Taylor Swift Fans Sue Ticketmaster Over Eras Tour Ticketing Fiasco

Music

Taylor Swift Fans Sue Ticketmaster Over Eras Tour Ticketing Fiasco

Following the on-sale ticket cancellation for Swift’s 2023 stadium trek, fans are accusing the company of fraud, price-fixing, and antitrust violations

Taylor Swift accepting an award

Taylor Swift (ABC via Getty Images).

A group of Taylor Swift fans have filed a lawsuit against Ticketmaster over the recent Eras Tour ticketing fiasco, Deadline reports and pitchfork can confirm. The complaint (viewed by Pitchfork), details the ticketing giant’s bungled ticket sale for Swift’s 2023 stadium trek. Ticketmaster had to cancel the public on-sale date for the tour “due to extraordinarily high demands on ticketing systems and insufficient remaining ticket inventory to meet that demand,” as the company wrote at the time. The Plaintiffs are suing Ticketmaster and its parent company Live Nation for “fraud, price-fixing, and antitrust violations,” alleging that “intentional deception” allowed scalpers to buy the majority of tickets.

Tickets for the Eras Tour went on sale on Tuesday, November 15, through Ticketmaster’s Verified Fan program. The program requires potential concertgoers to sign up ahead of time and rank their preferred cities and dates for attendance. This model is designed to reduce the bots who frequently swoop in for tickets before actual fans can purchase them. Ticketmaster claimed that over 3.5 million people registered as Verified Fans, and over 2 million tickets were sold on November 15, with a total of 3.5 billion system requests—four times the site’s previous high. Their website was overwhelmed with traffic and attacked by a “staggering number” of bots as well as fans who did not have invite codes.

The lawsuit, filed in Los Angeles County Superior Court, states that “millions of fans waited up to eight hours and were unable to purchase tickets as a result of insufficient ticket releases and other issues similar to the prior presale.” It also claims that Ticketmaster wasn’t prepared for the surge of customers.

In addition to Ticketmaster and Live Nation, the complaint names L.A. County—where Live Nation is located—as a Defendant, and repeatedly refers to the November 15 ticketing fiasco as a “disaster.” Plaintiffs are asking the court to fine Live Nation $2,500 per violation of fraud, price-fixing, and antitrust.

The suit outlines Ticketmaster’s monopoly in the concert industry, stating that “because no other venue can hold half as many people as the stadiums and venues working through Ticketmaster, Taylor Swift and other popular musicians have no choice but to work through Ticketmaster.”

The complaint continues: “Because artists like Taylor Swift have to go through Ticketmaster, their fans do as well. This means virtually all major music concert ticket sales in California and the United States go through Ticketmaster’s Primary Ticket Platform.”

Plaintiffs also alleged that Ticketmaster “allows scalpers to buy up tickets over buyers who actually plan to attend the performances,” and that the company “has stated that it has taken steps to address this issue, but in reality, has taken steps to make additional profit from the scalped tickets.” “Ticketmaster allowed bots and scalpers to remove tickets from a fan’s basket without being allowed adequate time to complete the sale,” Plaintiffs added.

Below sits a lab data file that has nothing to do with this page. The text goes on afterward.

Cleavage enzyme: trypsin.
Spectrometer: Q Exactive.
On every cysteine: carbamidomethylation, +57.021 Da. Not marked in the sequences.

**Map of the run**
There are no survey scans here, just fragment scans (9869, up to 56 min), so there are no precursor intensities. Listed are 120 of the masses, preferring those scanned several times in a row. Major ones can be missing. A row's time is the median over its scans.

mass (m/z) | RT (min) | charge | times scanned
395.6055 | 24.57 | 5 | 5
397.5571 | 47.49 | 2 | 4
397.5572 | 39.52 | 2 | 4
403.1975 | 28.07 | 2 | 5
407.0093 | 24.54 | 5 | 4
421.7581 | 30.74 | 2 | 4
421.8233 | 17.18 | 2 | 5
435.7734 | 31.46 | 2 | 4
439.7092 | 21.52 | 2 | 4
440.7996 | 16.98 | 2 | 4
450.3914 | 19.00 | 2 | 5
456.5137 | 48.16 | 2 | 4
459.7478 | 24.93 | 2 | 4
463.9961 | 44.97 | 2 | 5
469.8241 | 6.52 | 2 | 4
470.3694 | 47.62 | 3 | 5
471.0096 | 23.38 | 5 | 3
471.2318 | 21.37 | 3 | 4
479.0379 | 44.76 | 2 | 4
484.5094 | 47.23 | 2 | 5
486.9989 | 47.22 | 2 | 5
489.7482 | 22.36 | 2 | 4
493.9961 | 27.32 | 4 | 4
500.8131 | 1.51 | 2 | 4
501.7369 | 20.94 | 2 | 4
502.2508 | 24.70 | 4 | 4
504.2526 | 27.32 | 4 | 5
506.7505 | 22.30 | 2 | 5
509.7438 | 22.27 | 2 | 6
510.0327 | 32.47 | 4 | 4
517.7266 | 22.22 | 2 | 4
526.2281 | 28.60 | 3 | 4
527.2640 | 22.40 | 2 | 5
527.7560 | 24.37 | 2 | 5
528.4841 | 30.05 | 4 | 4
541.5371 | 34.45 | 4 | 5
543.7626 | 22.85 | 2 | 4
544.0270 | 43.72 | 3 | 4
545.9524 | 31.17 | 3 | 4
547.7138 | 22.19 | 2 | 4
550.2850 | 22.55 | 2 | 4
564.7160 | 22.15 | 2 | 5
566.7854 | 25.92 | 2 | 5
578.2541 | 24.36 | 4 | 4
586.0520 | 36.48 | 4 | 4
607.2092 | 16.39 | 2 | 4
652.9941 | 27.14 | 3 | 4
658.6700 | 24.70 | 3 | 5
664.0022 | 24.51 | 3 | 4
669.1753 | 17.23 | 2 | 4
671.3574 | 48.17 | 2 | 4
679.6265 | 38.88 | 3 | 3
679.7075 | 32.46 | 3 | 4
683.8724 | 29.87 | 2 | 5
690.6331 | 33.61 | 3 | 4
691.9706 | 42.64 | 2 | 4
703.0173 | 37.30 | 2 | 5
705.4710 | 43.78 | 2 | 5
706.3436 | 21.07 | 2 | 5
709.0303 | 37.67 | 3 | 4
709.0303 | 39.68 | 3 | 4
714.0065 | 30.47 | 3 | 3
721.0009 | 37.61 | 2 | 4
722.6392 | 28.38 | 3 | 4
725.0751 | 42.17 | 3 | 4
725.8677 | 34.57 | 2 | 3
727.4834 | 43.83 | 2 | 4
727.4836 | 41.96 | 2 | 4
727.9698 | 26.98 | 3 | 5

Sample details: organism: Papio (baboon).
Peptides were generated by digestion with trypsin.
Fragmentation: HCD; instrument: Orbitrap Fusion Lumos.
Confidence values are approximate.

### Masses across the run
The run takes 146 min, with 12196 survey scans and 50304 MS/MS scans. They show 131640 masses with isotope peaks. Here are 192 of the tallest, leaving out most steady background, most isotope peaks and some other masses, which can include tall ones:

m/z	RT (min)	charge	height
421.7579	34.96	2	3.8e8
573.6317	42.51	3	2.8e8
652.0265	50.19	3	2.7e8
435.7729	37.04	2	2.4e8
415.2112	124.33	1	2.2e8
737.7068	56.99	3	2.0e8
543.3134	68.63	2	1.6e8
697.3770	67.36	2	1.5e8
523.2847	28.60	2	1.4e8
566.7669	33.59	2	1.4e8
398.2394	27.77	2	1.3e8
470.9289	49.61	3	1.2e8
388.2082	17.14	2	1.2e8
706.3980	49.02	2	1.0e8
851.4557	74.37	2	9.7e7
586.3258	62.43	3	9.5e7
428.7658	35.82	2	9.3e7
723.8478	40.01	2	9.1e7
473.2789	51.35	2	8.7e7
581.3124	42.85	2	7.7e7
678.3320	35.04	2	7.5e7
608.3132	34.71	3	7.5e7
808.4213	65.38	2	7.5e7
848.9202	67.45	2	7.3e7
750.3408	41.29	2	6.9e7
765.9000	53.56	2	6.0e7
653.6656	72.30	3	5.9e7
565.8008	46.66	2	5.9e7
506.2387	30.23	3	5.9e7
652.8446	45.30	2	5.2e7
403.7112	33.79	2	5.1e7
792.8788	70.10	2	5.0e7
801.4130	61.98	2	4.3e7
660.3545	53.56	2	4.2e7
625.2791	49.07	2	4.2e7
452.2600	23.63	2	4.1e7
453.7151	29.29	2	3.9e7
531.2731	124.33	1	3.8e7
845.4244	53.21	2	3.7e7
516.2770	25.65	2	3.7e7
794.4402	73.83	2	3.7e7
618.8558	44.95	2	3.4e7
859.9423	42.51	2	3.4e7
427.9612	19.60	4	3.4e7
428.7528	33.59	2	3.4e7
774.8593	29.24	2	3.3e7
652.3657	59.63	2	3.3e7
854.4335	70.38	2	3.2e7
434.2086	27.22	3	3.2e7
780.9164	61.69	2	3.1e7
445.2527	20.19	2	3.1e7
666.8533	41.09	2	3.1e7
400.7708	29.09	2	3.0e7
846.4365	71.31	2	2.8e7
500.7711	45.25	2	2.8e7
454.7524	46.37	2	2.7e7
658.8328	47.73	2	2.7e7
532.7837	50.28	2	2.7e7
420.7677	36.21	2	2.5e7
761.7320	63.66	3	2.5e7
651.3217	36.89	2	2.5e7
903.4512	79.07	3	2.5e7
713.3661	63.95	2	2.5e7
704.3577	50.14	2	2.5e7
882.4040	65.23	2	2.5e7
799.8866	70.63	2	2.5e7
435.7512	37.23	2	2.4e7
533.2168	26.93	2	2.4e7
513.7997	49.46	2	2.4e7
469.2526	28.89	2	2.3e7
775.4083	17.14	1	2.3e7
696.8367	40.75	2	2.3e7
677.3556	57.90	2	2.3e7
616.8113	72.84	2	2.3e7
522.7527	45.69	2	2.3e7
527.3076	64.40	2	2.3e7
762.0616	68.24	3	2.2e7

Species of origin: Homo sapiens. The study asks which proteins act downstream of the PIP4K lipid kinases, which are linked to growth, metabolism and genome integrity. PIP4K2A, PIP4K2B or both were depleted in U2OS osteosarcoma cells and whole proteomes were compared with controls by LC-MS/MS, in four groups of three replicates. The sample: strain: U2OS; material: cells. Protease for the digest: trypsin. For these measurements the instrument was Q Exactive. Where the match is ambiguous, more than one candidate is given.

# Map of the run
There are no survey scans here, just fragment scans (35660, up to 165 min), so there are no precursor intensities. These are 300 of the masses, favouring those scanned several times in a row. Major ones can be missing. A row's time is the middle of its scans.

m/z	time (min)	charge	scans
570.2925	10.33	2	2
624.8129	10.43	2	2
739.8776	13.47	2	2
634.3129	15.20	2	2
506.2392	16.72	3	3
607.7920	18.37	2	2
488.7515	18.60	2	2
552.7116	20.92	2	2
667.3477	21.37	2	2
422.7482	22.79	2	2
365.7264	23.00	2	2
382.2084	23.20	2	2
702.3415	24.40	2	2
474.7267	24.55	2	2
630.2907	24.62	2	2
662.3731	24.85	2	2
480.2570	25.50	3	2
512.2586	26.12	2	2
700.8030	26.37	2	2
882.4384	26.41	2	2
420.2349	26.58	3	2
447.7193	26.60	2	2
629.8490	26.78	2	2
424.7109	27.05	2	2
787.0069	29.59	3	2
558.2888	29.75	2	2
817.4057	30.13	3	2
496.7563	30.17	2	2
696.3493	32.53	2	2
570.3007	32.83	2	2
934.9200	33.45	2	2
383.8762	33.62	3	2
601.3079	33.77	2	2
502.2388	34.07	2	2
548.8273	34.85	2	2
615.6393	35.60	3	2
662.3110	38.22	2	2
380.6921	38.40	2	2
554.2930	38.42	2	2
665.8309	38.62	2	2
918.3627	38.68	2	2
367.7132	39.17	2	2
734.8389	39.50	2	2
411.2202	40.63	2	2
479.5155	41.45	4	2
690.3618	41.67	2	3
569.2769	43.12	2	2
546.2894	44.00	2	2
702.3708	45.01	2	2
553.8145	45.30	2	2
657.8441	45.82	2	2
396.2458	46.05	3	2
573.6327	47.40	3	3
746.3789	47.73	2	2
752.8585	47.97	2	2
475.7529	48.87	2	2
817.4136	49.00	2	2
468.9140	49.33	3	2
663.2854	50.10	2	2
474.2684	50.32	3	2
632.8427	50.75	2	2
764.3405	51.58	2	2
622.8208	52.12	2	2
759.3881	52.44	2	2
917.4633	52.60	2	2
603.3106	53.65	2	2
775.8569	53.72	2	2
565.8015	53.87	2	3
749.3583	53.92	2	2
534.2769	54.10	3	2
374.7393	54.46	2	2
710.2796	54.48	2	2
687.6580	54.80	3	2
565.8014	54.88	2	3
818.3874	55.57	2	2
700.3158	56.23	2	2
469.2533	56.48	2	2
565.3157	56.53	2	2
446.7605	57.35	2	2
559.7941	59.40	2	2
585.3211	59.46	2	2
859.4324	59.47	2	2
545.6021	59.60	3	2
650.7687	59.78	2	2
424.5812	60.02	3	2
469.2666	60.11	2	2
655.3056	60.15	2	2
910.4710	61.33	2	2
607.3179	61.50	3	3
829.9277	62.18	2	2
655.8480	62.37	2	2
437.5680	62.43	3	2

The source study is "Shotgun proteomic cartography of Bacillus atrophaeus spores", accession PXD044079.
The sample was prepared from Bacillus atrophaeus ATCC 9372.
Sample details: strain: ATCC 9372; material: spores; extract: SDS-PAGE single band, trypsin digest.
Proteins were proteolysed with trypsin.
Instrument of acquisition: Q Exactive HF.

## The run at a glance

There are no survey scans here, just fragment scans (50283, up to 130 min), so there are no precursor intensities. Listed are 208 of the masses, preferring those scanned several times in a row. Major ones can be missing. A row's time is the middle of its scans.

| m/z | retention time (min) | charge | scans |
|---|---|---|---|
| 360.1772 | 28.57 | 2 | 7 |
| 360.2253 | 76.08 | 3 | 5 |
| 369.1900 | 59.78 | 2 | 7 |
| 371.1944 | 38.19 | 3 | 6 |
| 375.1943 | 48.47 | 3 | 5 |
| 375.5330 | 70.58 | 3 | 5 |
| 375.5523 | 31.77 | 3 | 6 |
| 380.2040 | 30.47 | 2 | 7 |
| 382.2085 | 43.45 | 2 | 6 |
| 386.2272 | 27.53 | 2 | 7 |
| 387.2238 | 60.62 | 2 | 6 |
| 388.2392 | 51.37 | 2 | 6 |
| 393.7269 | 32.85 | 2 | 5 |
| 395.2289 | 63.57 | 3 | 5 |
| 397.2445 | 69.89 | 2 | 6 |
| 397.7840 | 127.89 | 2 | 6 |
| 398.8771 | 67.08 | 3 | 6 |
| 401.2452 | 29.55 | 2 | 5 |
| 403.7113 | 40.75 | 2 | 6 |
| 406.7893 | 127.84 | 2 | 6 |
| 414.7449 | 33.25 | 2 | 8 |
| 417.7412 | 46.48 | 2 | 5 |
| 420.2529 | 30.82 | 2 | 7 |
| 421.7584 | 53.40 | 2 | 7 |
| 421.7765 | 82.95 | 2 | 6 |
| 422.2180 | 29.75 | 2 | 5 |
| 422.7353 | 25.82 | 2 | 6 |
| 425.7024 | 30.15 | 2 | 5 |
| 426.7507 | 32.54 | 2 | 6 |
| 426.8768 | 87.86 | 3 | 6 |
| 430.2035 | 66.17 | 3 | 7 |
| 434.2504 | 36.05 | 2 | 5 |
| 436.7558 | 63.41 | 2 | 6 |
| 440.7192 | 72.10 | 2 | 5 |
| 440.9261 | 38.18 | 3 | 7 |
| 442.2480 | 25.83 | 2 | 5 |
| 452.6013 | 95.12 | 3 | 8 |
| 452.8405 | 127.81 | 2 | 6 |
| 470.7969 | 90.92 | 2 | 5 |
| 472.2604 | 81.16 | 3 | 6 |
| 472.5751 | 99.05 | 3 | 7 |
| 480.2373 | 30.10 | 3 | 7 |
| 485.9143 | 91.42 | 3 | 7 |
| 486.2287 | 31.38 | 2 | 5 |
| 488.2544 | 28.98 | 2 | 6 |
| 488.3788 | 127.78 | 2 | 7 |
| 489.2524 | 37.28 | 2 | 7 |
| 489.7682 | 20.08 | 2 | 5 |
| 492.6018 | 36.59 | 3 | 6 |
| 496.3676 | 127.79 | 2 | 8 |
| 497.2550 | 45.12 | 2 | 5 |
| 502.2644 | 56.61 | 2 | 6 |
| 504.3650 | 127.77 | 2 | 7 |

Another bot-related grievance alleged that Ticketmaster “allowed ADA-compliant seats to be sold without verification of disability or need, thus depriving individuals with disabilities access [to] ADA compliant seats.”

Following the ticket sale cancellation, Taylor Swift issued a statement on the matter. “There are a multitude of reasons why people had such a hard time trying to get tickets and I’m trying to figure out how this situation can be improved moving forward,” she wrote, adding: “I’m not going to make excuses for anyone because we asked them, multiple times, if they could handle this kind of demand we were assured they could. It’s truly amazing that 2.4 million people got tickets, but it really pisses me off that a lot of them feel like they went through several bear attacks to get them.”

Ticketmaster followed with their own statement on Twitter: “We want to apologize to Taylor and all of her fans—especially those who had a terrible experience trying to purchase tickets,” the company wrote. “We feel we owe it to everyone to share some information to help explain what happened.” Ticketmaster also shared a link leading to a page titled “Taylor Swift | The Eras Tour On-Sale Explained.” The page offers a breakdown of issues that led to the on-sale cancellation.

Days later, the United States Department of Justice opened an antitrust investigation into Live Nation Entertainment. The investigation, according to The New York Times’ original report, “is focused on whether Live Nation Entertainment has abused its power over the multibillion-dollar live music industry.” The decision to open the investigation, however, was reportedly made before the Eras Tour dilemma.

The incident did catch the eyes of U.S. Senators Amy Klobuchar and Mike Lee, who are leading a new subcommittee investigating the lack of competition in ticketing markets. Klobuchar pointed to the need to scrutinize Ticketmaster’s dominance over the concert ticket market. “Ticketmaster’s website failed hundreds of thousands of fans hoping to purchase concert tickets,” Klobuchar said in a statement. “The high fees, site disruptions, and cancellations that customers experienced shows how Ticketmaster’s dominant market position means the company does not face any pressure to continually innovate and improve.”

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